For my grandmother: Vesta “Vicky” Davis Cook
I mark my life with music. If there’s a song in my playlist, there’s probably a strong memory associated with it. With the rise of streaming services such as Spotify, I have enough data to serve soundtrack to my years going back to 2016. There’s always a theme (and that theme is usually “Power ballad me to work, Glass Animals”), but this year was different. 2019 was hard as I came to terms with parts of myself I didn’t even know were there. It was hard as my family struggled to keep itself together. It was hard as I said goodbye to things that I loved. It was hard as I realized that this was a year of healing stasis, not action.
Admittedly, 2018 was a tough act to follow. Those playlists were about empowerment, exorcising sad bois from my life, and learning to be at home in my body (hello, rachel kann, Run The Jewels, and Vernon Jane). It was a year where I felt like I could breathe fire.
But 2019 had me coughing smoke. My top song of the year was “Ballad of the Lady” by moow, which is some the most lo-fiest bullshit if I’ve ever heard it. There was a lot of that beat-heavy, lyric-bereft music woven throughout the whole 2019 playlist, which says to me that I lost part of myself and am looking for my next vibe. No surprises here. After shedding so much of my former self, I’m not sure I could tell you who I am right now.
It would be easy for me to say that 2019 blew, but that would be a lie. While there were some parts that were objectively awful, it was a year full of some of my best moments to date:
Traveled extensively: London, Montreal, Vancouver, and New Orleans being some of this year’s bigger adventures.
Learned that travel doesn’t have to be a big ordeal, but can instead be something one does over the course of a day or two.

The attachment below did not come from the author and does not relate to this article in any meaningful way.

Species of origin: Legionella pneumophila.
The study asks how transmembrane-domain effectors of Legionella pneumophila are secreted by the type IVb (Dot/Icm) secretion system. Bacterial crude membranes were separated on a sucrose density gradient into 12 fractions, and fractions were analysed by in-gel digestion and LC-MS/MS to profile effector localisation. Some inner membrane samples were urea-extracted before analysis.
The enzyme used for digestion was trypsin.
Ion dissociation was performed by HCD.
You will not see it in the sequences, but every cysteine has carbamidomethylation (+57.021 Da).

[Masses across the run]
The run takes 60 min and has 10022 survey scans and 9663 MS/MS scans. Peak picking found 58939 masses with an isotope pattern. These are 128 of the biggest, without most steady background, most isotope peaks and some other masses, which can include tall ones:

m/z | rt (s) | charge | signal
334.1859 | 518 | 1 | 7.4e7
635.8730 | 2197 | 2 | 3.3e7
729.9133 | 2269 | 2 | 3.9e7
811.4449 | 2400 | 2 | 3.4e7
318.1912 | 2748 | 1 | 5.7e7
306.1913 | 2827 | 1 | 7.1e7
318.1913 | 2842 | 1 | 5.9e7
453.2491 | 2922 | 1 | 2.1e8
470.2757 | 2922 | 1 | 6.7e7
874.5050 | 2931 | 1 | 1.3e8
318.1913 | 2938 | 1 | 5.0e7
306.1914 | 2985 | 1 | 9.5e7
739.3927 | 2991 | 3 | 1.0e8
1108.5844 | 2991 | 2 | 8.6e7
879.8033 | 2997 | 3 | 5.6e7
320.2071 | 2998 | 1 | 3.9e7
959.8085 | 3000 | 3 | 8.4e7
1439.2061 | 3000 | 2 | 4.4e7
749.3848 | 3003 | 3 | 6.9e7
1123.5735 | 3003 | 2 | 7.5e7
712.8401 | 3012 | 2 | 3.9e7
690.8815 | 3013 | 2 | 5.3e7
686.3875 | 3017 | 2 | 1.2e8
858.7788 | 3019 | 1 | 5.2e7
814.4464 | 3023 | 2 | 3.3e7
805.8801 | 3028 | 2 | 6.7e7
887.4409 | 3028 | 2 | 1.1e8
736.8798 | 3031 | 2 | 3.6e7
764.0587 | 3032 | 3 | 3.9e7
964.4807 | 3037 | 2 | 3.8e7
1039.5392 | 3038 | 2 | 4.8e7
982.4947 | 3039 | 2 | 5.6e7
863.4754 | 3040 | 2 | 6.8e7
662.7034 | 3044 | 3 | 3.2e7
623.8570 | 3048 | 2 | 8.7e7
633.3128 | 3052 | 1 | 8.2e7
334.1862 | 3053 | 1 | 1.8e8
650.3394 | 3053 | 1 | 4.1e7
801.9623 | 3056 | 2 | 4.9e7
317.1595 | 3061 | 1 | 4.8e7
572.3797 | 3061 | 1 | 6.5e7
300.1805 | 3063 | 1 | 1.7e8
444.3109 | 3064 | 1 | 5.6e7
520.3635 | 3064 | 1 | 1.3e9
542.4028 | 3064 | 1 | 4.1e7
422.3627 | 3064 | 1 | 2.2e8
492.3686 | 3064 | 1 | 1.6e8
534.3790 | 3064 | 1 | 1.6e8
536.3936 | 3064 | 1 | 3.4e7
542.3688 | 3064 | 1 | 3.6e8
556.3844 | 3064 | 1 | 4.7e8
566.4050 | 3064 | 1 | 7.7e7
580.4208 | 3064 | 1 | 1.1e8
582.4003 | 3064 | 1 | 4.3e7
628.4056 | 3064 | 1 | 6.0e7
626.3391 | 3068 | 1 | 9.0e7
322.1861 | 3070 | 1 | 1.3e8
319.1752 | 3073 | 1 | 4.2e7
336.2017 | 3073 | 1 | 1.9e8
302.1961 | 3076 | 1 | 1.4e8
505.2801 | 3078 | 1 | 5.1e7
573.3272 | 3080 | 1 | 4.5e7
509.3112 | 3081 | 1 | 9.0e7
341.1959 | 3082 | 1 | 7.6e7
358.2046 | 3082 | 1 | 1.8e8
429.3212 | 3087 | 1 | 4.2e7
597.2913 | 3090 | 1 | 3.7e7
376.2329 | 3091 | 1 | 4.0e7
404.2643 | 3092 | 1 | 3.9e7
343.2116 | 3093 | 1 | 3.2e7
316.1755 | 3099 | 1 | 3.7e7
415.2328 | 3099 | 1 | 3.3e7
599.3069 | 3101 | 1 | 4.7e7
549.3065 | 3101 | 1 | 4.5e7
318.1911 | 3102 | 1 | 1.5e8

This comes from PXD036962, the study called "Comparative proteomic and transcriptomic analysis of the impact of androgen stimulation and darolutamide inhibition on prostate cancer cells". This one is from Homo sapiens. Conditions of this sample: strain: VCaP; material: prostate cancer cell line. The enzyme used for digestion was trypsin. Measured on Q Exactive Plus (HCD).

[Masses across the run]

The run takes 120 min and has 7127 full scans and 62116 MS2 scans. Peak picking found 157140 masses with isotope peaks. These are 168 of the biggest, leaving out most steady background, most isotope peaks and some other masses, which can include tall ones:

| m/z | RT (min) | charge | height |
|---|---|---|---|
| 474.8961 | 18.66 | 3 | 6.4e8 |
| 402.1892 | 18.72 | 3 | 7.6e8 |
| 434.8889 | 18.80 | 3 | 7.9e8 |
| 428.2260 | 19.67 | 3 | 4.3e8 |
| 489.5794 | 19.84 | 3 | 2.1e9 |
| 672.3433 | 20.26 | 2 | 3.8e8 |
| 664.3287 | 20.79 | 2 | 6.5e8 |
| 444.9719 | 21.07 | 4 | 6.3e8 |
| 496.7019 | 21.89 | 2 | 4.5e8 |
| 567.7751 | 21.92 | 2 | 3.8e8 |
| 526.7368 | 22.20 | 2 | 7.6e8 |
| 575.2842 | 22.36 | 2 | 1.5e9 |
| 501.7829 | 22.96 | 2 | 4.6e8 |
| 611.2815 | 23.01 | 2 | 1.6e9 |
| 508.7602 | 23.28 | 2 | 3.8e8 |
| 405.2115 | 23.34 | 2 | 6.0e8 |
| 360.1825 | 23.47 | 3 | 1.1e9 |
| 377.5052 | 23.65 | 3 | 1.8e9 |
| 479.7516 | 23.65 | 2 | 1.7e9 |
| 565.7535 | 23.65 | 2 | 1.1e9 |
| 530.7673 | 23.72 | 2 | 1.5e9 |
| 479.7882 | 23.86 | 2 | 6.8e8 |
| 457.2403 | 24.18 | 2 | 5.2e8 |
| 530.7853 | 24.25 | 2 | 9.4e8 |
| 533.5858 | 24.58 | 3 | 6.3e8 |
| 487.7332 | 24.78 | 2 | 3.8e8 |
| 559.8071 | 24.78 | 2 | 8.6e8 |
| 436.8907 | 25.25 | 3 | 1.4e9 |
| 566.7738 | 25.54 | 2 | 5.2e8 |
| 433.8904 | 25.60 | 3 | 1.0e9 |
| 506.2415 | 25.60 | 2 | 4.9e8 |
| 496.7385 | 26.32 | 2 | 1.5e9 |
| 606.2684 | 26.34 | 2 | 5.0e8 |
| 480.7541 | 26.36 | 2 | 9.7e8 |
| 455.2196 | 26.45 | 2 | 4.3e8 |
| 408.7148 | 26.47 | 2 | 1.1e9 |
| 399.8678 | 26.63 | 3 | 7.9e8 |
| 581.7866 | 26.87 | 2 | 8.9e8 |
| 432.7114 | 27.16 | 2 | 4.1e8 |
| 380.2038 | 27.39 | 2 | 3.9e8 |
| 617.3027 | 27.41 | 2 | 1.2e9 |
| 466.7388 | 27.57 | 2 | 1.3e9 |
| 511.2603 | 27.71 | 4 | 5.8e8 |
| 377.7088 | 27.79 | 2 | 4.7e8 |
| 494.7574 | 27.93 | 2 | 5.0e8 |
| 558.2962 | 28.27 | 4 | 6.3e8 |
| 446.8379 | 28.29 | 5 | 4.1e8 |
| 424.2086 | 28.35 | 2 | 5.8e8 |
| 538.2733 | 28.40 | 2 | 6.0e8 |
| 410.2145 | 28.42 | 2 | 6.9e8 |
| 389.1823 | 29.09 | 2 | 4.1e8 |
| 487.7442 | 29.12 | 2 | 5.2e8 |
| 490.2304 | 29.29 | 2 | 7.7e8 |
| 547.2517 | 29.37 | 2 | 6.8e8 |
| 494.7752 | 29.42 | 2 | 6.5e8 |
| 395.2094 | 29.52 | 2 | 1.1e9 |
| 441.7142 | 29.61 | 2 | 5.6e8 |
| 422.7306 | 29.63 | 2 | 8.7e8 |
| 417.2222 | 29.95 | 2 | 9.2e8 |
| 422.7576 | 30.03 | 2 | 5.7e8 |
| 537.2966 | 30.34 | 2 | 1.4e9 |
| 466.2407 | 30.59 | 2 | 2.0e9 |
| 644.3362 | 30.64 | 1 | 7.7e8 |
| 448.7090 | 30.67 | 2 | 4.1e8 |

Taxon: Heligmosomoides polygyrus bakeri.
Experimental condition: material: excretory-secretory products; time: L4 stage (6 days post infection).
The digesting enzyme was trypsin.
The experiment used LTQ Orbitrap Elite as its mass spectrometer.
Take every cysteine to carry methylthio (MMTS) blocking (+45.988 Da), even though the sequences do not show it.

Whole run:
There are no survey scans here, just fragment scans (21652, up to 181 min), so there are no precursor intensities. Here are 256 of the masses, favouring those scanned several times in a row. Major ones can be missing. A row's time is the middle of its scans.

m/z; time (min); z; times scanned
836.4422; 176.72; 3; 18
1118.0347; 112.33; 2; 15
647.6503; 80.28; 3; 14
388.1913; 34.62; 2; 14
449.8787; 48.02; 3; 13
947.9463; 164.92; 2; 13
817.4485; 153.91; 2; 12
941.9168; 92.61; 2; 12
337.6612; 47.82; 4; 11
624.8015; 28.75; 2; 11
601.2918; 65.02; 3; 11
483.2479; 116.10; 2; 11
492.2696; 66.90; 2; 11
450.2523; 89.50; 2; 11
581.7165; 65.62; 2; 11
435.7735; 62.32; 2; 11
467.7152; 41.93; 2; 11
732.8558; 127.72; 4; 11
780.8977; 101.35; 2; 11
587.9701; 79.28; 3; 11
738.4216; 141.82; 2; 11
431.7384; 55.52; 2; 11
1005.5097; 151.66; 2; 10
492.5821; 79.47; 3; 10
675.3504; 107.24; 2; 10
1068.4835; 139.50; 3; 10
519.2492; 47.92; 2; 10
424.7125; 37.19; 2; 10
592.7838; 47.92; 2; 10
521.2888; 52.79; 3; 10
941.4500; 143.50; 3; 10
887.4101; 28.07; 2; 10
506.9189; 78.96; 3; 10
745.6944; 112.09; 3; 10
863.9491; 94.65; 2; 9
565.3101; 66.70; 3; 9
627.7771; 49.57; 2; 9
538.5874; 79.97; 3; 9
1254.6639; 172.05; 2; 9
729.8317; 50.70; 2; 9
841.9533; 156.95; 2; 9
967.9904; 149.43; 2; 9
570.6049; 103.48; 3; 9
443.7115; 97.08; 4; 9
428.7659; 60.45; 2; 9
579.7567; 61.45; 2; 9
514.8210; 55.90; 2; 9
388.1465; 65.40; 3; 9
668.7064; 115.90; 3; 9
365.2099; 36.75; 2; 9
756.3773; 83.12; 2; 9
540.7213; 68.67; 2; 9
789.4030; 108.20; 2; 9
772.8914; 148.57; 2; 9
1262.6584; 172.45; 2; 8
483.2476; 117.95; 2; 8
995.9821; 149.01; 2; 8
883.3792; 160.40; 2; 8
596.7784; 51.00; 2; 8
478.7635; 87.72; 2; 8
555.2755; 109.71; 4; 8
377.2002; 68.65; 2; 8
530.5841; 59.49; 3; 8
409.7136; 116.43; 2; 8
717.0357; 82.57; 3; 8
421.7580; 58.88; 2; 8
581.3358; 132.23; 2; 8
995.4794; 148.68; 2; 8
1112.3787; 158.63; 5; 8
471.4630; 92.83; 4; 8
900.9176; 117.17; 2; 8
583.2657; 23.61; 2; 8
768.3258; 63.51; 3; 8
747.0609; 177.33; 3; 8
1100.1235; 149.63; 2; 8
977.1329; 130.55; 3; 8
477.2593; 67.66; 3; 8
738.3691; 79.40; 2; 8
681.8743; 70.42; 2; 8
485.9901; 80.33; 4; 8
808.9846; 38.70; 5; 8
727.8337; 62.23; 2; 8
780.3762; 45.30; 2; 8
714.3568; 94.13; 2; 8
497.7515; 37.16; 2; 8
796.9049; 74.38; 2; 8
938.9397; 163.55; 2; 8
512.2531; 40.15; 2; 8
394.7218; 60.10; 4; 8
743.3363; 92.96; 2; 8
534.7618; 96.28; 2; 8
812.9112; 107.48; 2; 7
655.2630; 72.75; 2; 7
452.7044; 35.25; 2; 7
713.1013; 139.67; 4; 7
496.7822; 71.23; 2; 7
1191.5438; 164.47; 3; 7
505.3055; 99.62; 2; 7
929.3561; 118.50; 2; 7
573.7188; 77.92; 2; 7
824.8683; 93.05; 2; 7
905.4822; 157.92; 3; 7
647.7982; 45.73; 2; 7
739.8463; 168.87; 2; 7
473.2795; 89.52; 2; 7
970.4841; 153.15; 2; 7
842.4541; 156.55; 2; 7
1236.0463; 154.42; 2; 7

Got to be a witness for my best friend’s wedding.
Went out a lot more to talks, galleries, breweries, weird conversation events, classes, brunches.
Saw some great bands live (Mother Mother, MISSIO, Andrew Bird, Slothrust, Ladysmith Black Mambazo, All Them Witches, Cosmo Sheldrake) and danced my ass off.
Consequently, met a lot more wonderful humans and practiced spontaneous vulnerability.
Got way more in touch with my spiritual self via meditation.
Decided that if therapy wasn’t readily available, I would do my best to take care of my own mental health via books on trauma and gentle self-talk.
Got serious about boundaries and cutting things out of my life that aren’t good for me (i.e. negative mental states in myself and others).
Allowed myself to go slower after realizing that there were so many things in my life that needed deep healing.
Practiced the radical art of forgiveness, even when it hurt.
Practiced the even more radical art of honesty.
Finished editing my manuscript, yet again.
Took pride in myself and the things I’ve accomplished.
Despite all of this, I want to acknowledge that this year was hard. I got so many writing rejections that I stopped submitting. It was hard to create. My family suffered in so many ways. My grandmother died. My other grandmother was diagnosed with cancer. I cried a lot. A lot, a lot.
So, yes, this year was hard; but it is often in the depths of despair that we learn the most about ourselves. In that way, 2019 was kind in its cruelty. I am beginning to know myself, and realizing that this relationship is ever-changing.
May 2020 be gentler with us all.